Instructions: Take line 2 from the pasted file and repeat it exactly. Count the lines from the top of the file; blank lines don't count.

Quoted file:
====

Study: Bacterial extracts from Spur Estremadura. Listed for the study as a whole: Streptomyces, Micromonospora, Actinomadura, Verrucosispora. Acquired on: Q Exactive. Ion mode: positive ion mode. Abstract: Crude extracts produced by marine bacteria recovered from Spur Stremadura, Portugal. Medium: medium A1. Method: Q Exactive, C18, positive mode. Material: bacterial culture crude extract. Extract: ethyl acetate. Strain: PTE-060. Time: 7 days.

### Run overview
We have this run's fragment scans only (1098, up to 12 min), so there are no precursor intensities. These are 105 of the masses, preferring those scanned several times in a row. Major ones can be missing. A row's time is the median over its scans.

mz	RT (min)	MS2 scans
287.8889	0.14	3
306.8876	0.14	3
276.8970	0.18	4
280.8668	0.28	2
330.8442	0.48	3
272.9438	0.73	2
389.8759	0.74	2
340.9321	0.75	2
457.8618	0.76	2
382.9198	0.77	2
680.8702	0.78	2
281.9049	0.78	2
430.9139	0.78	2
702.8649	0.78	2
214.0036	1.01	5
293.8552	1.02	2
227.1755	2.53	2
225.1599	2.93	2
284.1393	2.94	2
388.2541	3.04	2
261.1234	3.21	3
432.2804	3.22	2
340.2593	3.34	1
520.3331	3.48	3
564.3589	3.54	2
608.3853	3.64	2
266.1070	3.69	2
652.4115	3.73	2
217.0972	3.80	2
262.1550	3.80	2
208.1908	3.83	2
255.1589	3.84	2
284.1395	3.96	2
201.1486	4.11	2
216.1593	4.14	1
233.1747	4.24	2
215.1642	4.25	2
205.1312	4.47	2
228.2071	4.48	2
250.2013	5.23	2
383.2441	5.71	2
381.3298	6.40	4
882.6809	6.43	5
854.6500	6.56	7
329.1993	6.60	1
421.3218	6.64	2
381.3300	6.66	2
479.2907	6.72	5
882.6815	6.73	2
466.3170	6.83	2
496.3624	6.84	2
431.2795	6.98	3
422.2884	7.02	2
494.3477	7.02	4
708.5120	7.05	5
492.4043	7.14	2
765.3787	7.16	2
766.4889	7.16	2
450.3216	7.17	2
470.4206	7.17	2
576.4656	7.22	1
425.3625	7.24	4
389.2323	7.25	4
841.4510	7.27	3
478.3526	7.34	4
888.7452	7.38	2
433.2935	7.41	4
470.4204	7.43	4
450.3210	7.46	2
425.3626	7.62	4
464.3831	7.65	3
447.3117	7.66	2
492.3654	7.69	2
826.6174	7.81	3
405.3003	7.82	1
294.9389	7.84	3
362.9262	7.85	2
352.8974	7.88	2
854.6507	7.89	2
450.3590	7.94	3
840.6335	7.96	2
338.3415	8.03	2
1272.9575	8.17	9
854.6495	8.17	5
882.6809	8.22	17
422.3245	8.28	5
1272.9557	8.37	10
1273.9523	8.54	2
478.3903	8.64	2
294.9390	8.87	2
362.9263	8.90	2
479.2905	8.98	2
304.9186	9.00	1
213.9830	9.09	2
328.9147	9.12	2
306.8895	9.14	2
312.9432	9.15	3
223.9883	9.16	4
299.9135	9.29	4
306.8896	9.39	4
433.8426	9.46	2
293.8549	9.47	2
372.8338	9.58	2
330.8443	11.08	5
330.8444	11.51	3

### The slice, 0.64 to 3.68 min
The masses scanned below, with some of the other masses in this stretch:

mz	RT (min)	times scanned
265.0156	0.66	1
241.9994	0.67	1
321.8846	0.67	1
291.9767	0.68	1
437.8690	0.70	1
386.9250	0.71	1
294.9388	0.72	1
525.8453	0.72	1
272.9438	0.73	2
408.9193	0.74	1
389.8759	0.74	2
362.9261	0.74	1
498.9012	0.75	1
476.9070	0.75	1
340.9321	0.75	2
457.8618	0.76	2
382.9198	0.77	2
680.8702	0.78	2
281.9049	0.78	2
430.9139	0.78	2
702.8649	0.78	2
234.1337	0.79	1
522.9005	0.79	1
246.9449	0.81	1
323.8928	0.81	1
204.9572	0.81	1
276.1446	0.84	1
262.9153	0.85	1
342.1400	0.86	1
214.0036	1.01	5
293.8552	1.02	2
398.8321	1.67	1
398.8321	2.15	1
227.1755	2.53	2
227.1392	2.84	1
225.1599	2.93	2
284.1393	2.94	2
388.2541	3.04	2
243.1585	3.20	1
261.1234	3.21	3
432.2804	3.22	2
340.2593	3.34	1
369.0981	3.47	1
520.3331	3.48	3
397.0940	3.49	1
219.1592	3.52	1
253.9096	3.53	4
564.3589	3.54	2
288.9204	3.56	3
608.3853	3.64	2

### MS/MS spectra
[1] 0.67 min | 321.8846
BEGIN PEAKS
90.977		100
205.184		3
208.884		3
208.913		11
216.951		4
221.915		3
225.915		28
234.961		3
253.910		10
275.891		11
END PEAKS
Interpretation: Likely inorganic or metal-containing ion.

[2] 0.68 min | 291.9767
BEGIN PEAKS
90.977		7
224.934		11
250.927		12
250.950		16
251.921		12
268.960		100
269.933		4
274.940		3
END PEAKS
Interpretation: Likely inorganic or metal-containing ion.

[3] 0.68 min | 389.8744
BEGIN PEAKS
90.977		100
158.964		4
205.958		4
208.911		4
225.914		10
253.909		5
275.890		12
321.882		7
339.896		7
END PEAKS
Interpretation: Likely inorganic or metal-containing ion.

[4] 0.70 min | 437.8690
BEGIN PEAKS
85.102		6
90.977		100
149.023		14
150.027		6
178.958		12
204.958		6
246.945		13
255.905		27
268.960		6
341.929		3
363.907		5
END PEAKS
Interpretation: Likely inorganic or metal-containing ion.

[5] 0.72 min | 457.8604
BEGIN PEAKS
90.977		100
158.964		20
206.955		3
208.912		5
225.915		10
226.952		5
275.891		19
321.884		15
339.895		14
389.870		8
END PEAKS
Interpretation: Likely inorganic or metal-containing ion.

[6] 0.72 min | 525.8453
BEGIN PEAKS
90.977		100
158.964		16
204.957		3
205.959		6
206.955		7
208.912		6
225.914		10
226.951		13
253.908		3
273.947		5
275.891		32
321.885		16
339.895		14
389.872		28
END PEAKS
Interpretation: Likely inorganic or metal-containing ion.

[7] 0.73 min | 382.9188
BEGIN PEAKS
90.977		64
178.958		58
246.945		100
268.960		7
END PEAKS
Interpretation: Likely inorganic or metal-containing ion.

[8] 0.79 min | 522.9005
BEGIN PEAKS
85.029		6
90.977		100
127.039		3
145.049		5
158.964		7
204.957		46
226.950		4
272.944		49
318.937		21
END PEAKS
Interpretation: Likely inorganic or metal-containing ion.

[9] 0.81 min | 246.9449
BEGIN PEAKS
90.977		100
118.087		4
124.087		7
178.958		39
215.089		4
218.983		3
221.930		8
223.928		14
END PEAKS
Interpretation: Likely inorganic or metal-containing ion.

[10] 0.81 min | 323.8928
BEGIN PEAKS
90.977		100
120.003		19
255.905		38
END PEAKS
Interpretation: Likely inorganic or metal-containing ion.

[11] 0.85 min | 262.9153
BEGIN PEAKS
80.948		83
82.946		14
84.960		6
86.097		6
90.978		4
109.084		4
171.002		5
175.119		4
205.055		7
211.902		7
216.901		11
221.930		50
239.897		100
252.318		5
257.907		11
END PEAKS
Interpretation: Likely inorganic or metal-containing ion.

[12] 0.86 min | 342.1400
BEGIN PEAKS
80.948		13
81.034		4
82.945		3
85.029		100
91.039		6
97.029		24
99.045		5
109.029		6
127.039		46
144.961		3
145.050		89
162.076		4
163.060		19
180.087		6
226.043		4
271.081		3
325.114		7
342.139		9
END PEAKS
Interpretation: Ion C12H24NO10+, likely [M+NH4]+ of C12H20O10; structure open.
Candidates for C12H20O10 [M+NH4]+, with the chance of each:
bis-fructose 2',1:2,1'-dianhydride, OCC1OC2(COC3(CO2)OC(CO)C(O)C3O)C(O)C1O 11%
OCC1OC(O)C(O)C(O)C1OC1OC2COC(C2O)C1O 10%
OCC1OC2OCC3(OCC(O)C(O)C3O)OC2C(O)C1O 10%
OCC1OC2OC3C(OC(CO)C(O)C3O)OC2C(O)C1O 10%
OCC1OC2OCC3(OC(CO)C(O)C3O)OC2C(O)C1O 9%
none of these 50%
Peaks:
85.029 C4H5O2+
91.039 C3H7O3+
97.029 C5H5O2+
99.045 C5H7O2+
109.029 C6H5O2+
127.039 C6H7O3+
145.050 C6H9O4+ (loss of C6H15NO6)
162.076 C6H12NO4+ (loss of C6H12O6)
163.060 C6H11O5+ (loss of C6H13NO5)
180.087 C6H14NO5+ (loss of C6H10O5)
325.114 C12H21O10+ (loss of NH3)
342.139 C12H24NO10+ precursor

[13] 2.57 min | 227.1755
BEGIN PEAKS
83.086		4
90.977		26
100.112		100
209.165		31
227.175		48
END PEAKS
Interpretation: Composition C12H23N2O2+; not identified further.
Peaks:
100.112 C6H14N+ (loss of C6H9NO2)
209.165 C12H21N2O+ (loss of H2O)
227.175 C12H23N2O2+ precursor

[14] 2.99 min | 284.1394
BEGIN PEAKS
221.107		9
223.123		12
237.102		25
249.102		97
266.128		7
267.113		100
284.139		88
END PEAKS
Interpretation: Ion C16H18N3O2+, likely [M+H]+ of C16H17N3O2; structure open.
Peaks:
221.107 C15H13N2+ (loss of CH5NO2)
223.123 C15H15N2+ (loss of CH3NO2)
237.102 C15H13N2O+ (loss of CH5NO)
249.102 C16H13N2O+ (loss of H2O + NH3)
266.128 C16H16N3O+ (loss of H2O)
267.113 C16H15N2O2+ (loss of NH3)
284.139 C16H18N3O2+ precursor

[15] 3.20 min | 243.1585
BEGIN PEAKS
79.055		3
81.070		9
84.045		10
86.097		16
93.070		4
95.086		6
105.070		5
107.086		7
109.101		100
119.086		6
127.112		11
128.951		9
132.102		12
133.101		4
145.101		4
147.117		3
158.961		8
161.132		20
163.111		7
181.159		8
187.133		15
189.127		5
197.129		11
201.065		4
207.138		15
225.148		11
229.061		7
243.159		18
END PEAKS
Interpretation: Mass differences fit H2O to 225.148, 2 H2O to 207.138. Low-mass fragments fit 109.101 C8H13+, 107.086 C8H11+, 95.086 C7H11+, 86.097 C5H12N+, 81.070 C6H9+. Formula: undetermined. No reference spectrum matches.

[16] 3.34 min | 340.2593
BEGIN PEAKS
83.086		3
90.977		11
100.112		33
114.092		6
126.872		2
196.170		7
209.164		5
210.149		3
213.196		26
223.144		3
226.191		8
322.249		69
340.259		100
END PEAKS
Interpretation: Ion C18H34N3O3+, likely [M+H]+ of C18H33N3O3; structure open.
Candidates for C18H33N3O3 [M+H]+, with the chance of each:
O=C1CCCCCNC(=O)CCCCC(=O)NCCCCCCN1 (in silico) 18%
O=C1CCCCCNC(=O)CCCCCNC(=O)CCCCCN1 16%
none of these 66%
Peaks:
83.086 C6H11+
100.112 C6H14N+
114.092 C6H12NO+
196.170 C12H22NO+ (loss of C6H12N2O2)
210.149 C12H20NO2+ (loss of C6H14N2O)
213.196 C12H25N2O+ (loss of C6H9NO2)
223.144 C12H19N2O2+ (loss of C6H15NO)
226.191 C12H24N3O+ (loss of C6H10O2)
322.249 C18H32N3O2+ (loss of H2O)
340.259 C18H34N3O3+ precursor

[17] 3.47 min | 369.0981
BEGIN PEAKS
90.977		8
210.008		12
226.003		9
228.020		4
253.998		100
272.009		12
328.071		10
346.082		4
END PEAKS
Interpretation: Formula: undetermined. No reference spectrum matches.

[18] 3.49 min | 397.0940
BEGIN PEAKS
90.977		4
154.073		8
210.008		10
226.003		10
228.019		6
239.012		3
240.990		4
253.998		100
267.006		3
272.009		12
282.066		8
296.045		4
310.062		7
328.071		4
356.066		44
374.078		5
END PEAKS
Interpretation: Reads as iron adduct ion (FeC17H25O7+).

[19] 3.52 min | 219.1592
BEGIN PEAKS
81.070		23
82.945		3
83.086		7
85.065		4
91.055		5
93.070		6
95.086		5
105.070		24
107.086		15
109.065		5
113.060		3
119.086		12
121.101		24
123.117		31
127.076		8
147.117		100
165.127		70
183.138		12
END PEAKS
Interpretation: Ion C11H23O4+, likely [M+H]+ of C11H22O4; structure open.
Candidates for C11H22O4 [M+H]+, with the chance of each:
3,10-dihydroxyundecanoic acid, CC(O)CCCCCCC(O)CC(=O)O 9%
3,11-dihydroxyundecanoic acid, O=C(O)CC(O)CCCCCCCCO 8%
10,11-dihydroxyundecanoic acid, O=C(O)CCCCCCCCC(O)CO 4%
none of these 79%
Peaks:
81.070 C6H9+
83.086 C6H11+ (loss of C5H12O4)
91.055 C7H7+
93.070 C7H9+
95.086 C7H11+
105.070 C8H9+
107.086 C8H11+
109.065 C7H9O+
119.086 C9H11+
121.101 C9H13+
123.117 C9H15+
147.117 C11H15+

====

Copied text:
### Run overview